Organisations in the health sector have been subject to a number of investigations relating to child sexual abuse occurring in healthcare settings, including 44 investigations into the activities of Jimmy Savile relating to the NHS.
Following these investigations, a number of recommendations were made which required action by NHS and other health sector organisations. The Inquiry seeks to understand the actions that the health sector has taken in response to these recommendations, and the current arrangements that are in place to protect children from being sexually abused in healthcare settings.
Organisations were invited to submit their views in response to a number of questions on this. On Tuesday 26 and Wednesday 27 September 2017, the Inquiry will hold a seminar examining the prevention of child sexual abuse in healthcare settings in England and Wales. The submissions received on this subject by the Inquiry will help to inform the matters which will be considered in more depth at the seminar. It will also inform the Inquiry’s further consideration of the effective prevention of and response to child sexual abuse in healthcare settings.
The Faculty of Sexual and Reproductive Healthcare (FSRH) submitted the following responses to the Independent Inquiry into Child Sexual Abuse:
5) How effectively are organisations and people held to account for the effective prevention of child sexual abuse in healthcare settings?
FSRH believes that accountability should ultimately rest at an organisational level as individual failings can be the result of wider organisational issues and flaws. This should be reflected in procedures to prevent child sexual abuse in healthcare settings.
7) What do you see as being the major opportunities for organisations in the health sector to prevent the sexual abuse of children in healthcare settings?
Relationships and Sex Education
FSRH welcomed the government decision earlier this year to introduce statutory Relationship and Sex Education (RSE) in schools across the UK. We believe that this will be a major opportunity to help prevent the sexual abuse of children in all settings, including in healthcare settings. Starting age appropriate SRE from a young age has been shown to cultivate a positive attitude in young people towards their sexuality and relationships, equipping them to make confident, informed choices about their sexual and reproductive health and will enable them to understand what is and what is not appropriate behaviour from the people around them.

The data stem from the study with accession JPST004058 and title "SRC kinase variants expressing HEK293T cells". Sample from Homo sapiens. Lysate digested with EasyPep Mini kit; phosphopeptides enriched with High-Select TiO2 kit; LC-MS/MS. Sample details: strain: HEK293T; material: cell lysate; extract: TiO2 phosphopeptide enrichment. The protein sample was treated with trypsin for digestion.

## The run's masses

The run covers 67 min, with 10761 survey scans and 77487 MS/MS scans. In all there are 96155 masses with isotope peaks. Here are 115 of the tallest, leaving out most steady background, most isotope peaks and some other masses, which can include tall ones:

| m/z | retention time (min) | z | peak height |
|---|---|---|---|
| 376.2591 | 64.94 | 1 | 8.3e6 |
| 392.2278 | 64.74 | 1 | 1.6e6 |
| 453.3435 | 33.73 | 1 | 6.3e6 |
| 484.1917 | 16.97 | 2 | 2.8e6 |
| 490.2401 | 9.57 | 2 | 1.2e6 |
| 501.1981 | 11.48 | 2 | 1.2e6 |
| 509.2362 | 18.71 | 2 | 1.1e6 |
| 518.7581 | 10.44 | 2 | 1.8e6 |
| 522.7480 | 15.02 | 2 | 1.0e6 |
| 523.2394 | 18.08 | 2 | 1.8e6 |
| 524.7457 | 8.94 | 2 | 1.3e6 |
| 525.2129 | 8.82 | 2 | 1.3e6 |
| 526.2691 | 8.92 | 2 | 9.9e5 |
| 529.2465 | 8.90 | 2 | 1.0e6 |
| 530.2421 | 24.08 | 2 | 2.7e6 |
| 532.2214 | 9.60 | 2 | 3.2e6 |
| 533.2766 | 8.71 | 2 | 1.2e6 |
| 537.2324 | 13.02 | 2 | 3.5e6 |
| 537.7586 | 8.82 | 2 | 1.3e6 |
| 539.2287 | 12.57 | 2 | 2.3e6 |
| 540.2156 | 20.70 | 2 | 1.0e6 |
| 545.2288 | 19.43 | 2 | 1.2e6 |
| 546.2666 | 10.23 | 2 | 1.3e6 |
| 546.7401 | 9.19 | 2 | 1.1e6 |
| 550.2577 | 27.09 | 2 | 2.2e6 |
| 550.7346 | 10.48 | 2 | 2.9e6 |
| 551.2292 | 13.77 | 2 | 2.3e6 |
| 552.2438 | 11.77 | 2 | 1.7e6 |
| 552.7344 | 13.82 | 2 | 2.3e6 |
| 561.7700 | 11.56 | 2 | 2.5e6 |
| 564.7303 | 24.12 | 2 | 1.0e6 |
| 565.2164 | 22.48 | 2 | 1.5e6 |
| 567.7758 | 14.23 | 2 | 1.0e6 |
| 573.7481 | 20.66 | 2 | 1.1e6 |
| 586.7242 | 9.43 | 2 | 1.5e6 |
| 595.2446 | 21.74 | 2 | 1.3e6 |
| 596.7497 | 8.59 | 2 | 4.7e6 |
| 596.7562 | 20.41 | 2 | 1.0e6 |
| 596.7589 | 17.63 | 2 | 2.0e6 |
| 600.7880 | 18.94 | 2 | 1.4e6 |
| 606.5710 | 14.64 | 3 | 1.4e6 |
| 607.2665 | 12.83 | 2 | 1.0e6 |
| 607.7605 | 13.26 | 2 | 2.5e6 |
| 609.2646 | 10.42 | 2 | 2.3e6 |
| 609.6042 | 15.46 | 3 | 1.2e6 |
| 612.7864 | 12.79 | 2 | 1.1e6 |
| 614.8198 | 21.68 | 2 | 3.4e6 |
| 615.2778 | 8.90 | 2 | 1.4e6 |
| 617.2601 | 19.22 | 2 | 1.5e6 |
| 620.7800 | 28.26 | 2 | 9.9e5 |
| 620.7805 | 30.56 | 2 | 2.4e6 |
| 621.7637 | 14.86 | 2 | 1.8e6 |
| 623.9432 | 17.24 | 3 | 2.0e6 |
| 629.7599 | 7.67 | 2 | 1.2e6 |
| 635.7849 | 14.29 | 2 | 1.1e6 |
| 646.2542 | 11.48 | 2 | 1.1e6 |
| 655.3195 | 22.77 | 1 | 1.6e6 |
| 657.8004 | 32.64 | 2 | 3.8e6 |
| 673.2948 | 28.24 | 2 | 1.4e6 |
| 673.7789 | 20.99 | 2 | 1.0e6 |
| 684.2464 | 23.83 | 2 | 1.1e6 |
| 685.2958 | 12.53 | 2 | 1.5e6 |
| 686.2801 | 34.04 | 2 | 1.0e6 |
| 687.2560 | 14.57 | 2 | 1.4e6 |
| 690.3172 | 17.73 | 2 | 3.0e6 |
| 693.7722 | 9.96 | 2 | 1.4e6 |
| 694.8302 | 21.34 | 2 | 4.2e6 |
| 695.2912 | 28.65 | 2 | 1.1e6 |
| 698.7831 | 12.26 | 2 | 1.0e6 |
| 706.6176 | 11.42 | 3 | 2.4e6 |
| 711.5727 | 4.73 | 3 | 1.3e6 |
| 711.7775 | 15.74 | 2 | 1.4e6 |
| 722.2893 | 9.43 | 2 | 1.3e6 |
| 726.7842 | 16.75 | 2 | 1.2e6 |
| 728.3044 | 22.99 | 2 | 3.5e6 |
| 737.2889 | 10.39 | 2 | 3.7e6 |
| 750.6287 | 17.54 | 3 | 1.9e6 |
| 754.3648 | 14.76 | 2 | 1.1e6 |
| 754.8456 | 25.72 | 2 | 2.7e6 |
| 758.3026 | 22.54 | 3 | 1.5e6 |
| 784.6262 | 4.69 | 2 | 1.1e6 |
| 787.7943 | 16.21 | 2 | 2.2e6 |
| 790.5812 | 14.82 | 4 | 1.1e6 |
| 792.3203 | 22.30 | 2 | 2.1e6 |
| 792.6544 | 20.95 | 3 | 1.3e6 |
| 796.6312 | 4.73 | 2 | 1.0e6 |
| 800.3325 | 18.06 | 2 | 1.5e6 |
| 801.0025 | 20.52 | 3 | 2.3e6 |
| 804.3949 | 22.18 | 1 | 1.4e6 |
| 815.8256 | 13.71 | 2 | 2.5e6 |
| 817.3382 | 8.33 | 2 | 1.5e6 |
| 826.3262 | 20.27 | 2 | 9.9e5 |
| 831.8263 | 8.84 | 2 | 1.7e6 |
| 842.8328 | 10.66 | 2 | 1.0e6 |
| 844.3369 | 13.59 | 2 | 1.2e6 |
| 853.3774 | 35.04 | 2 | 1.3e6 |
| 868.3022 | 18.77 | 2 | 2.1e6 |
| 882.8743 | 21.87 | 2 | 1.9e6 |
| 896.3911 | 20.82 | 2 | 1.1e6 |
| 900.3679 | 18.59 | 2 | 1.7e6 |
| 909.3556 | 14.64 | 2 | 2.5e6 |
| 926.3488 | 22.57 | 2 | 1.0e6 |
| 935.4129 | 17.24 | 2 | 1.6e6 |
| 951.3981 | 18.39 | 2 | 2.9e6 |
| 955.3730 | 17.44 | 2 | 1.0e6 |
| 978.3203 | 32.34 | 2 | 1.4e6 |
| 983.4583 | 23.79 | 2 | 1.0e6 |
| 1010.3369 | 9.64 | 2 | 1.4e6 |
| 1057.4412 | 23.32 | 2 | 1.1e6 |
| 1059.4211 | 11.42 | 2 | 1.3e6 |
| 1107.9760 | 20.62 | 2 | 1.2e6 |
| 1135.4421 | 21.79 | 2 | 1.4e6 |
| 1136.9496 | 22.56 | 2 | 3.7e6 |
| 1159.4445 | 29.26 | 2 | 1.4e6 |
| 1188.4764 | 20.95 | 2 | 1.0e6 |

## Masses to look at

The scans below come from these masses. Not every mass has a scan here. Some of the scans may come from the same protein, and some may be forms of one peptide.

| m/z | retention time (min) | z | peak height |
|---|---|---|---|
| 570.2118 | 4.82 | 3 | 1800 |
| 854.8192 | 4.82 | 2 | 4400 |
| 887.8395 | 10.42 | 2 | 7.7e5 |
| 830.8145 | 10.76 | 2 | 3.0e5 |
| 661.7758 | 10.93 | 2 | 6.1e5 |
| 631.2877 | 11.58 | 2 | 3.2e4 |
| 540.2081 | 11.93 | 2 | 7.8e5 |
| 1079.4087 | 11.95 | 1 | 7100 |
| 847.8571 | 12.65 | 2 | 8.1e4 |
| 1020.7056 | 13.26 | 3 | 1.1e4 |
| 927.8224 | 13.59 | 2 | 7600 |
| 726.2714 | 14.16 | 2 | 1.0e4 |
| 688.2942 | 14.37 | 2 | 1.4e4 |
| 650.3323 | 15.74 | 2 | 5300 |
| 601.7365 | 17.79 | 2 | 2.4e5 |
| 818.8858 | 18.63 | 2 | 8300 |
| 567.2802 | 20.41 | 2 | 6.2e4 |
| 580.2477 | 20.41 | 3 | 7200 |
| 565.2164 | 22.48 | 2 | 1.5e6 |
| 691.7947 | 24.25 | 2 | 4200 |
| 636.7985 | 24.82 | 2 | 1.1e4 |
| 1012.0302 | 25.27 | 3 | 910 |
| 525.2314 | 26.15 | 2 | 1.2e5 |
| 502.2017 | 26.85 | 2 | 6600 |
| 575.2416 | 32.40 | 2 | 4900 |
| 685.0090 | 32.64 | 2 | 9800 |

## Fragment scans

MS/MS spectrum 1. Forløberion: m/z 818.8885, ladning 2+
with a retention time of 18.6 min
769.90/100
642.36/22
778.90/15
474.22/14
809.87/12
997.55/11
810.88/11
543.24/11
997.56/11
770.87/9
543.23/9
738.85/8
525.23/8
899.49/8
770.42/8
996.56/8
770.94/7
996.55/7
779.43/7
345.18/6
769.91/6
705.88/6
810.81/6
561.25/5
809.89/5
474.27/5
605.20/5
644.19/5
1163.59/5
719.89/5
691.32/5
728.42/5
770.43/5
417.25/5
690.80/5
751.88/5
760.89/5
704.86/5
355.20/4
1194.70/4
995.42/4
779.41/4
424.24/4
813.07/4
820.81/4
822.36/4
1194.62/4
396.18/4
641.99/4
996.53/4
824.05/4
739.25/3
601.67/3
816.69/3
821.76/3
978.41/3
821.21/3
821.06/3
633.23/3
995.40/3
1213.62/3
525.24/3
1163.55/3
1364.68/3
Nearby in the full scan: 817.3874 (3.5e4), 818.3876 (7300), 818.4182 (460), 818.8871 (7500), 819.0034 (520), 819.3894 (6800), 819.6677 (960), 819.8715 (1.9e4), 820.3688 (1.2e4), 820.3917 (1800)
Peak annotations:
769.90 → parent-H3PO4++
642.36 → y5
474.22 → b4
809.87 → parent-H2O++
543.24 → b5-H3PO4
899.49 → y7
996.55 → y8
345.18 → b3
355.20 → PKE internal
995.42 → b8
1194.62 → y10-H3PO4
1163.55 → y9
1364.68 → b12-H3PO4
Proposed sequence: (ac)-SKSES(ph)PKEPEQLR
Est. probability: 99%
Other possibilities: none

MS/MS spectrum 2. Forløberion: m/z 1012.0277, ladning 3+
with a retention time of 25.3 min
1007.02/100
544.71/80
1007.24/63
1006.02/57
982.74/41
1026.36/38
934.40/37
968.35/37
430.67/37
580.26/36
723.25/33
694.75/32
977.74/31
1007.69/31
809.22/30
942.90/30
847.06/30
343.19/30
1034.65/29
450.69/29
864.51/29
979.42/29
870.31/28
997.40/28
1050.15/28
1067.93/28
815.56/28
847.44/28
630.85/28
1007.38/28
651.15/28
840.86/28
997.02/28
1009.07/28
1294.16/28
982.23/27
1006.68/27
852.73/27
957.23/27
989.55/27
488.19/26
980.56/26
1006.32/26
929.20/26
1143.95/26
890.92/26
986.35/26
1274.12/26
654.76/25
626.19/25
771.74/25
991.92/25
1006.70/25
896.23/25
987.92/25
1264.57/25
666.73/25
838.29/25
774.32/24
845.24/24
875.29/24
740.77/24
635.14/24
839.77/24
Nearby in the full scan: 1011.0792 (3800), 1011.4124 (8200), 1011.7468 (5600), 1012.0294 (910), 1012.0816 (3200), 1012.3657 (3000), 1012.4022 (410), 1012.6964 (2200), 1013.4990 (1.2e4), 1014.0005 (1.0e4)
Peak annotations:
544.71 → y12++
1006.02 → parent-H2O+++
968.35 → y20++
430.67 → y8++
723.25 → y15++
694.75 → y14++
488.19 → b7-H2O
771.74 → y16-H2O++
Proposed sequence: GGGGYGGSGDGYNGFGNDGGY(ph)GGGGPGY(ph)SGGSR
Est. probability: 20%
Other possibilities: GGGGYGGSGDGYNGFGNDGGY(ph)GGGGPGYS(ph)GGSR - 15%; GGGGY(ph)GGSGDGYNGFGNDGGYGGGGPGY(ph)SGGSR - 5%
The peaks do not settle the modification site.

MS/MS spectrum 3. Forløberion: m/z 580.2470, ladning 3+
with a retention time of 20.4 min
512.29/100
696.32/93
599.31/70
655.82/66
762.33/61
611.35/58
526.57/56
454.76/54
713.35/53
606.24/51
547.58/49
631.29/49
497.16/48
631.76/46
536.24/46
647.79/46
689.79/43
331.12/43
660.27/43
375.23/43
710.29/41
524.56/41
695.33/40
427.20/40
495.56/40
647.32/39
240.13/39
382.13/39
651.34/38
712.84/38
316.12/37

We also believe there should be a co-ordinated multi-agency approach focussed on prevention and victim support. This approach should start from a young age, educating young people about domestic and sexual violence in all of its forms and their right to a violence-free life. Ensuring that these issues are covered in RSE is an essential opportunity to help prevent the sexual abuse of children in healthcare settings as well as in wider efforts to prevent sexual abuse everywhere. Organisations in the health sector should therefore be engaging with the development of RSE where possible in order to ensure that the guidelines reflect the concerns of the health sector.
Cultivating an environment of trust/ CSE risk assessment tools
Moreover, many of our members routinely work with young people to address their sexual and reproductive healthcare (SRH) needs and work hard to cultivate an environment of trust where young people feel comfortable making disclosures that may extend beyond SRH, concerning their wider safety.
In particular, FSRH actively supports the introduction of CSE risk assessment tools to aid frontline healthcare professionals in their assessment of potential risk. One such tool has been developed by the British Association for Sexual Health and HIV (BASHH) and Brook with support from FSRH. It is called “Spotting the Signs” and consists of a proforma that allows SRH professionals to use a standardised approach to identifying young people who may be at risk of or experiencing CSE. Spotting the Signs is funded by the Department of Health and was piloted in a range of services including GUM clinics, specialist young people’s services and General Practice.
8) What needs to happen to ensure that organisations in the health sector best protect children receiving health care and treatment from being sexually abused?
FSRH believes that a nature of openness and honesty must be maintained in the health sector. One of the best ways to protect young people is to protect their right to access confidential sexual health services whilst supporting health care professionals to be able to identify whether young people might be at risk of harm or exploitation and to be trained in how to proceed with this information. In order to protect SRH and other health services as spaces where children and young people can talk freely and honestly, safeguarding measures must be enforced and there should be statutory measures where young people can feel assured that appropriate action, and not blanket reporting, will be taken when there is reasonable cause to suspect they are at risk, thereby preserving and promoting trust between young people and healthcare professionals. This will not only aid professionals to reach a more informed judgement as to a young person’s risk of abuse, but also help to support young people to feel confident in accessing SRH services. Maintaining the confidentiality of services for young people is vital for ensuring trust and encouraging engagement with sexual health services.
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